For king penguins, there may be nothing sexier than a nice beak. The species, one of the biggest of the penguins, come onshore to find mates and breed in large colonies, and are monogamous throughout a single breeding season. A new study finds that the success of their efforts to woo fellow penguins depends largely on one quality: the color of their beaks.

King penguins have blotches of orange on the bottom of their beaks that might help them find a romantic match, a study in the journal Ethology reports. Penguins can see in ultraviolet, and to them these beak spots are even more colorful than the limited orange hue humans can see. In studying a group of some 200,000 penguins who came to breed on the Kerguelen Islands in the southern Indian Ocean (somewhat near the midpoint between Africa, Australia, and Antarctica), researchers from the French Centre d’Ecologie Fonctionnelle et Evolutive found that flirting penguins were more likely to form lasting pairs for the season if their beak colors were the same.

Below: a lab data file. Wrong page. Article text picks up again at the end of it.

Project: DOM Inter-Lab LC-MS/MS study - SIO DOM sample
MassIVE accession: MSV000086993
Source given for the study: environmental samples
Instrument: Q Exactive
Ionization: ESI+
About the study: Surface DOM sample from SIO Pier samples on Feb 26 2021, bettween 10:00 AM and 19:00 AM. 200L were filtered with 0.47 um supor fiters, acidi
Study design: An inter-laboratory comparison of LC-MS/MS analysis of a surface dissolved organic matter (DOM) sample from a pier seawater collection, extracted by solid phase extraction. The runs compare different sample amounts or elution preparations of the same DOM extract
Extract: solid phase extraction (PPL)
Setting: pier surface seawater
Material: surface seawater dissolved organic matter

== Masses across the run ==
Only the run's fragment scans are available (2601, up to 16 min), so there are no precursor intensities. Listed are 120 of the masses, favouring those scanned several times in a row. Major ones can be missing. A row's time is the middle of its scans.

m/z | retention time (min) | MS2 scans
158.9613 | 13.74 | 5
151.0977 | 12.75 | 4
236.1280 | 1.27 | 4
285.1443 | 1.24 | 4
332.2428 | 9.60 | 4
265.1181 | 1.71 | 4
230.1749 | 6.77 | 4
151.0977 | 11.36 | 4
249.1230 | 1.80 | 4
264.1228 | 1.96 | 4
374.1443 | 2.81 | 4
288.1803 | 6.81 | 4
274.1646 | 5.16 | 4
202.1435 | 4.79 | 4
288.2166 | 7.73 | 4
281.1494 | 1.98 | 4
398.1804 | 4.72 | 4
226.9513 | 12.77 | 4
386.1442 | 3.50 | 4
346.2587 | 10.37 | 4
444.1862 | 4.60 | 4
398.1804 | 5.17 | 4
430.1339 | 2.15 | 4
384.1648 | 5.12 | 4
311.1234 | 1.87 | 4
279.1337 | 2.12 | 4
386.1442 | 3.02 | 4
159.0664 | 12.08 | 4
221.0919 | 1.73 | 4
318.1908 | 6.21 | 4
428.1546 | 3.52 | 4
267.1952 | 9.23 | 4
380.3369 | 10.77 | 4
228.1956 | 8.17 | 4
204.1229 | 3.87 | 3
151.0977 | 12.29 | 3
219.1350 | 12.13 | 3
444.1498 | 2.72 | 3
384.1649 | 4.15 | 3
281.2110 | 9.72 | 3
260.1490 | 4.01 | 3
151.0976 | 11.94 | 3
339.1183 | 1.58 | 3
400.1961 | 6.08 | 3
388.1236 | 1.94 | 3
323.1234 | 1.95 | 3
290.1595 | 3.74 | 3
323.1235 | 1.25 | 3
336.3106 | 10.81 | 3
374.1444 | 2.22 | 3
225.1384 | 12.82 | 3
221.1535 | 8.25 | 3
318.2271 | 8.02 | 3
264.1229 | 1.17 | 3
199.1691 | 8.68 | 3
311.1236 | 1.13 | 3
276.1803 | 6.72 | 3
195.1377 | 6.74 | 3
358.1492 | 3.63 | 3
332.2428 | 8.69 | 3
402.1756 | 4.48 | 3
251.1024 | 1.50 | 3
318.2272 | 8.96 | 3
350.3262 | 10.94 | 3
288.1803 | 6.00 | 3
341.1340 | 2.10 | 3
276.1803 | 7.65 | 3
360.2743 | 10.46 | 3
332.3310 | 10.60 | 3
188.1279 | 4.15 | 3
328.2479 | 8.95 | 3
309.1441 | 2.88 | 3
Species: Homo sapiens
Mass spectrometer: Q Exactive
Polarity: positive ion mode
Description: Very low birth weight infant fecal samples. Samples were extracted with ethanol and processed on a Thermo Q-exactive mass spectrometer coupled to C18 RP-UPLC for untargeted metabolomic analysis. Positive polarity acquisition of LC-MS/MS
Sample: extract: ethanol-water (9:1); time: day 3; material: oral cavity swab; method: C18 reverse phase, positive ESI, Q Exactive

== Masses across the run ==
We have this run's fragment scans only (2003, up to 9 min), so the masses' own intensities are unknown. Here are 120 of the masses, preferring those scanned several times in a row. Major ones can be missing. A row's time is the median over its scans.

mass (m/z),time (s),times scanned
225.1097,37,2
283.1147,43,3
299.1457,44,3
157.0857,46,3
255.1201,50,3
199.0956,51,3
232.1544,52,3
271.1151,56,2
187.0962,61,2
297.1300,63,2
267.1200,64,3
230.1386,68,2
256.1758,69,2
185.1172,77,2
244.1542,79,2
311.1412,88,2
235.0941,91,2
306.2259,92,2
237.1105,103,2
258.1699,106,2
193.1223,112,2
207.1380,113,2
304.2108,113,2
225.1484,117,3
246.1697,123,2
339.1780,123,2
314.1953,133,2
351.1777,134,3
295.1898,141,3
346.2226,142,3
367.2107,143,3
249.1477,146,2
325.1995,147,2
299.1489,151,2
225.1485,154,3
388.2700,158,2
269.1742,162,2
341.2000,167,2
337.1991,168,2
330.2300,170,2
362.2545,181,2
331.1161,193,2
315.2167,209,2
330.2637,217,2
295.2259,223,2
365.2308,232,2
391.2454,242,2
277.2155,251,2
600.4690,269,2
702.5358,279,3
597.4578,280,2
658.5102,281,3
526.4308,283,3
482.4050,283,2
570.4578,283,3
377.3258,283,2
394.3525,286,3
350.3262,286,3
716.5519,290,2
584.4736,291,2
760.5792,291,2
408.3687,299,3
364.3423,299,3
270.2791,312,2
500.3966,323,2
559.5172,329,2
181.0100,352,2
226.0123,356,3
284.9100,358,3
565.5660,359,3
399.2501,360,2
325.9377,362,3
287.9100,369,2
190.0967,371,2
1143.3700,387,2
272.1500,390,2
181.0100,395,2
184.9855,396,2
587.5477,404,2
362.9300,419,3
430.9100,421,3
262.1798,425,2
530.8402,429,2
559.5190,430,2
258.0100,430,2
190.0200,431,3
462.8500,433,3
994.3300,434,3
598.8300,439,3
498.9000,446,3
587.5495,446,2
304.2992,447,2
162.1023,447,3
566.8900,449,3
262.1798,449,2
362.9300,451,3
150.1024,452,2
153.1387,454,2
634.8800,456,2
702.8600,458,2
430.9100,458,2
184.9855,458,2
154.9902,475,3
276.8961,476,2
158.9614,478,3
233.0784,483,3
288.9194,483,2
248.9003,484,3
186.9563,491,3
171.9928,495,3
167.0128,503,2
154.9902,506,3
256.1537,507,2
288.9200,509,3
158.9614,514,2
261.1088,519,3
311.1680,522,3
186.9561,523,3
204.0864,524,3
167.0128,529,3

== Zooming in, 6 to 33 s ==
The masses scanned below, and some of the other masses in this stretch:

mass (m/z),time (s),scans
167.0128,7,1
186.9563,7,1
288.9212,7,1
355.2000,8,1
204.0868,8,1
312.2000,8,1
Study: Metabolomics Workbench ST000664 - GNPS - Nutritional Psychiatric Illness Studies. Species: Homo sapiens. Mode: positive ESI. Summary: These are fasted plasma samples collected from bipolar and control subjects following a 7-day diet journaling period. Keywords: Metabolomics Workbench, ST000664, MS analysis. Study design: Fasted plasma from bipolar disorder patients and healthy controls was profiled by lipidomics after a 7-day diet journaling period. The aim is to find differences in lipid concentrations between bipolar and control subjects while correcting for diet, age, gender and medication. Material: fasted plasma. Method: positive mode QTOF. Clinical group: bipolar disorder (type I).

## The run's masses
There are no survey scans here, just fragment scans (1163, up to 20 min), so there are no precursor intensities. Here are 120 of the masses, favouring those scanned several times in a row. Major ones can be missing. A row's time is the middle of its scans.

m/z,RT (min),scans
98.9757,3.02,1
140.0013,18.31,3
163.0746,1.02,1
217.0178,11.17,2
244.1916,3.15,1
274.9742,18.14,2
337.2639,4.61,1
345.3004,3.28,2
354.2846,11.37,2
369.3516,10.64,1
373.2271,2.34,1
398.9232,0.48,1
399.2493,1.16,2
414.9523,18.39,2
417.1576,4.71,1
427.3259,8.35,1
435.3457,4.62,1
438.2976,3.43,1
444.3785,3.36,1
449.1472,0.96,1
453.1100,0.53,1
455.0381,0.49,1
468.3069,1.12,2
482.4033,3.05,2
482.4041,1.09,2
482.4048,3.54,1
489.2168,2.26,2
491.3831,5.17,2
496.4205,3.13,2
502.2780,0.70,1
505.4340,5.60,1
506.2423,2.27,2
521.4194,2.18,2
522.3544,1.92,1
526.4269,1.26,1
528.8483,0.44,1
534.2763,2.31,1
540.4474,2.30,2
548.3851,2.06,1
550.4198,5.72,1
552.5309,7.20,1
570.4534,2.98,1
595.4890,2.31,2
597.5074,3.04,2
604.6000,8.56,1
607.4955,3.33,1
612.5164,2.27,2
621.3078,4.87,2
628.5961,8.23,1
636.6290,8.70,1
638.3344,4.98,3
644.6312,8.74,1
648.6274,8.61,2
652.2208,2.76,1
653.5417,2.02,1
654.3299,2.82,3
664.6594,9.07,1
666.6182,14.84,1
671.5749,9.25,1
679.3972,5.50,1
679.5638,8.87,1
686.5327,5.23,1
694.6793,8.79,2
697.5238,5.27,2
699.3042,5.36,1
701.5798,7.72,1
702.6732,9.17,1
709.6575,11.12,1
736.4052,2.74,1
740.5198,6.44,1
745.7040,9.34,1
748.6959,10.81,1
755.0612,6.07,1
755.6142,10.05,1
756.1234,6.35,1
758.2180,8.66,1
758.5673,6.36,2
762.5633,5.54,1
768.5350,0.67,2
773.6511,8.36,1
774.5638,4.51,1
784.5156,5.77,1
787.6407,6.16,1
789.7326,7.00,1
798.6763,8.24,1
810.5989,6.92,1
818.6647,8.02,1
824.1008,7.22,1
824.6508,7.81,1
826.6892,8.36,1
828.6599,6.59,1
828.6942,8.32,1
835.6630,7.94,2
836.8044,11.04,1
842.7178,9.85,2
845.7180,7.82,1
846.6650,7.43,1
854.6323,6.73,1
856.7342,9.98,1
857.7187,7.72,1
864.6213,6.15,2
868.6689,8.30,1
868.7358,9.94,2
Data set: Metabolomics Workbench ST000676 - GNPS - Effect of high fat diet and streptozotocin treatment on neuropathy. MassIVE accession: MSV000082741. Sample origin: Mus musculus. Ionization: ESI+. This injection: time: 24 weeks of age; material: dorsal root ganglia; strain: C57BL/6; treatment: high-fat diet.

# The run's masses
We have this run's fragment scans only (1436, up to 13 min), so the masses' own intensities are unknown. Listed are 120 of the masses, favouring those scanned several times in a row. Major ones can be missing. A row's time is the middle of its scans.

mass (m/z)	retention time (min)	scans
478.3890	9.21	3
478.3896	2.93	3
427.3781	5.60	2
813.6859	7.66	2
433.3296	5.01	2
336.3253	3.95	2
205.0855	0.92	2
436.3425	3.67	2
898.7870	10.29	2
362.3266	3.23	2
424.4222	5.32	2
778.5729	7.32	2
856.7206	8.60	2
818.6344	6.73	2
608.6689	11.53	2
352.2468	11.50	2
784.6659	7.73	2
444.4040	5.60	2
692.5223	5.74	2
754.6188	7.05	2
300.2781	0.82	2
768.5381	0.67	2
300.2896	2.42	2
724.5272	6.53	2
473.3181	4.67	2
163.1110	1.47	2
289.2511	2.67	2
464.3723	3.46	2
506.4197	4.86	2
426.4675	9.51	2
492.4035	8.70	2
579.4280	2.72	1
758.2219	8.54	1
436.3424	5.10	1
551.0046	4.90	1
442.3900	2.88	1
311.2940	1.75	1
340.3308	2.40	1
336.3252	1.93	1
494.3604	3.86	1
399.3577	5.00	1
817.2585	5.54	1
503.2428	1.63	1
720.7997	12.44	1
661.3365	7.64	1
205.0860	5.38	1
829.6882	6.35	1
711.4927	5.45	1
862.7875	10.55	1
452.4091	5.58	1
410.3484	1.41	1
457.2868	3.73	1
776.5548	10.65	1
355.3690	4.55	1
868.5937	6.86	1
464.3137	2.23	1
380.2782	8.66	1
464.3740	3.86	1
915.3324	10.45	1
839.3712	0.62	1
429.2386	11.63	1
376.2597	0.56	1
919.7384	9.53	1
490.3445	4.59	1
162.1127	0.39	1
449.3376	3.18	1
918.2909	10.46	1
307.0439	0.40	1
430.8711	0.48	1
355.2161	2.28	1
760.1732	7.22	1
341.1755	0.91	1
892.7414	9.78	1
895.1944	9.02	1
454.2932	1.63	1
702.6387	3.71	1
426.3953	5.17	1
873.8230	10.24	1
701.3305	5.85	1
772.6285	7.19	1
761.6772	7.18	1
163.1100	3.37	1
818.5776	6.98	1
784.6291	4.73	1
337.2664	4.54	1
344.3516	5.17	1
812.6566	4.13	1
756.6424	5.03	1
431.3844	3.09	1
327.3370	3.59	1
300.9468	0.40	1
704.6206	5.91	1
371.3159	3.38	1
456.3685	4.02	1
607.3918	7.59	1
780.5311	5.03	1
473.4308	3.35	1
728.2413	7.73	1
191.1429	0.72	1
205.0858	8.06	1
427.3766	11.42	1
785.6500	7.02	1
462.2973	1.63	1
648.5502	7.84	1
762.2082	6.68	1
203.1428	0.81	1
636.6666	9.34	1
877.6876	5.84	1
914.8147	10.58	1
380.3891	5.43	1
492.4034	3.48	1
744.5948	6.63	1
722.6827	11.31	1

The scientists studied 75 pairs of penguins who were still in the speculative phase of their courtship. Some of those penguins would stay together and lay eggs, while others would eventually move on to other potential mates. They found that no other penguin ornamentation had an effect on whether or not the penguin pairs would stay together except beak color. Breast feathers and other spots of elaborate color did not draw mates, but the penguins who formed committed relationships tended to have the same beak spot colors (even accounting for the differences between human and penguin vision). 

For penguins, it seems, compatibility is all about the beak. 

[h/t: Discover]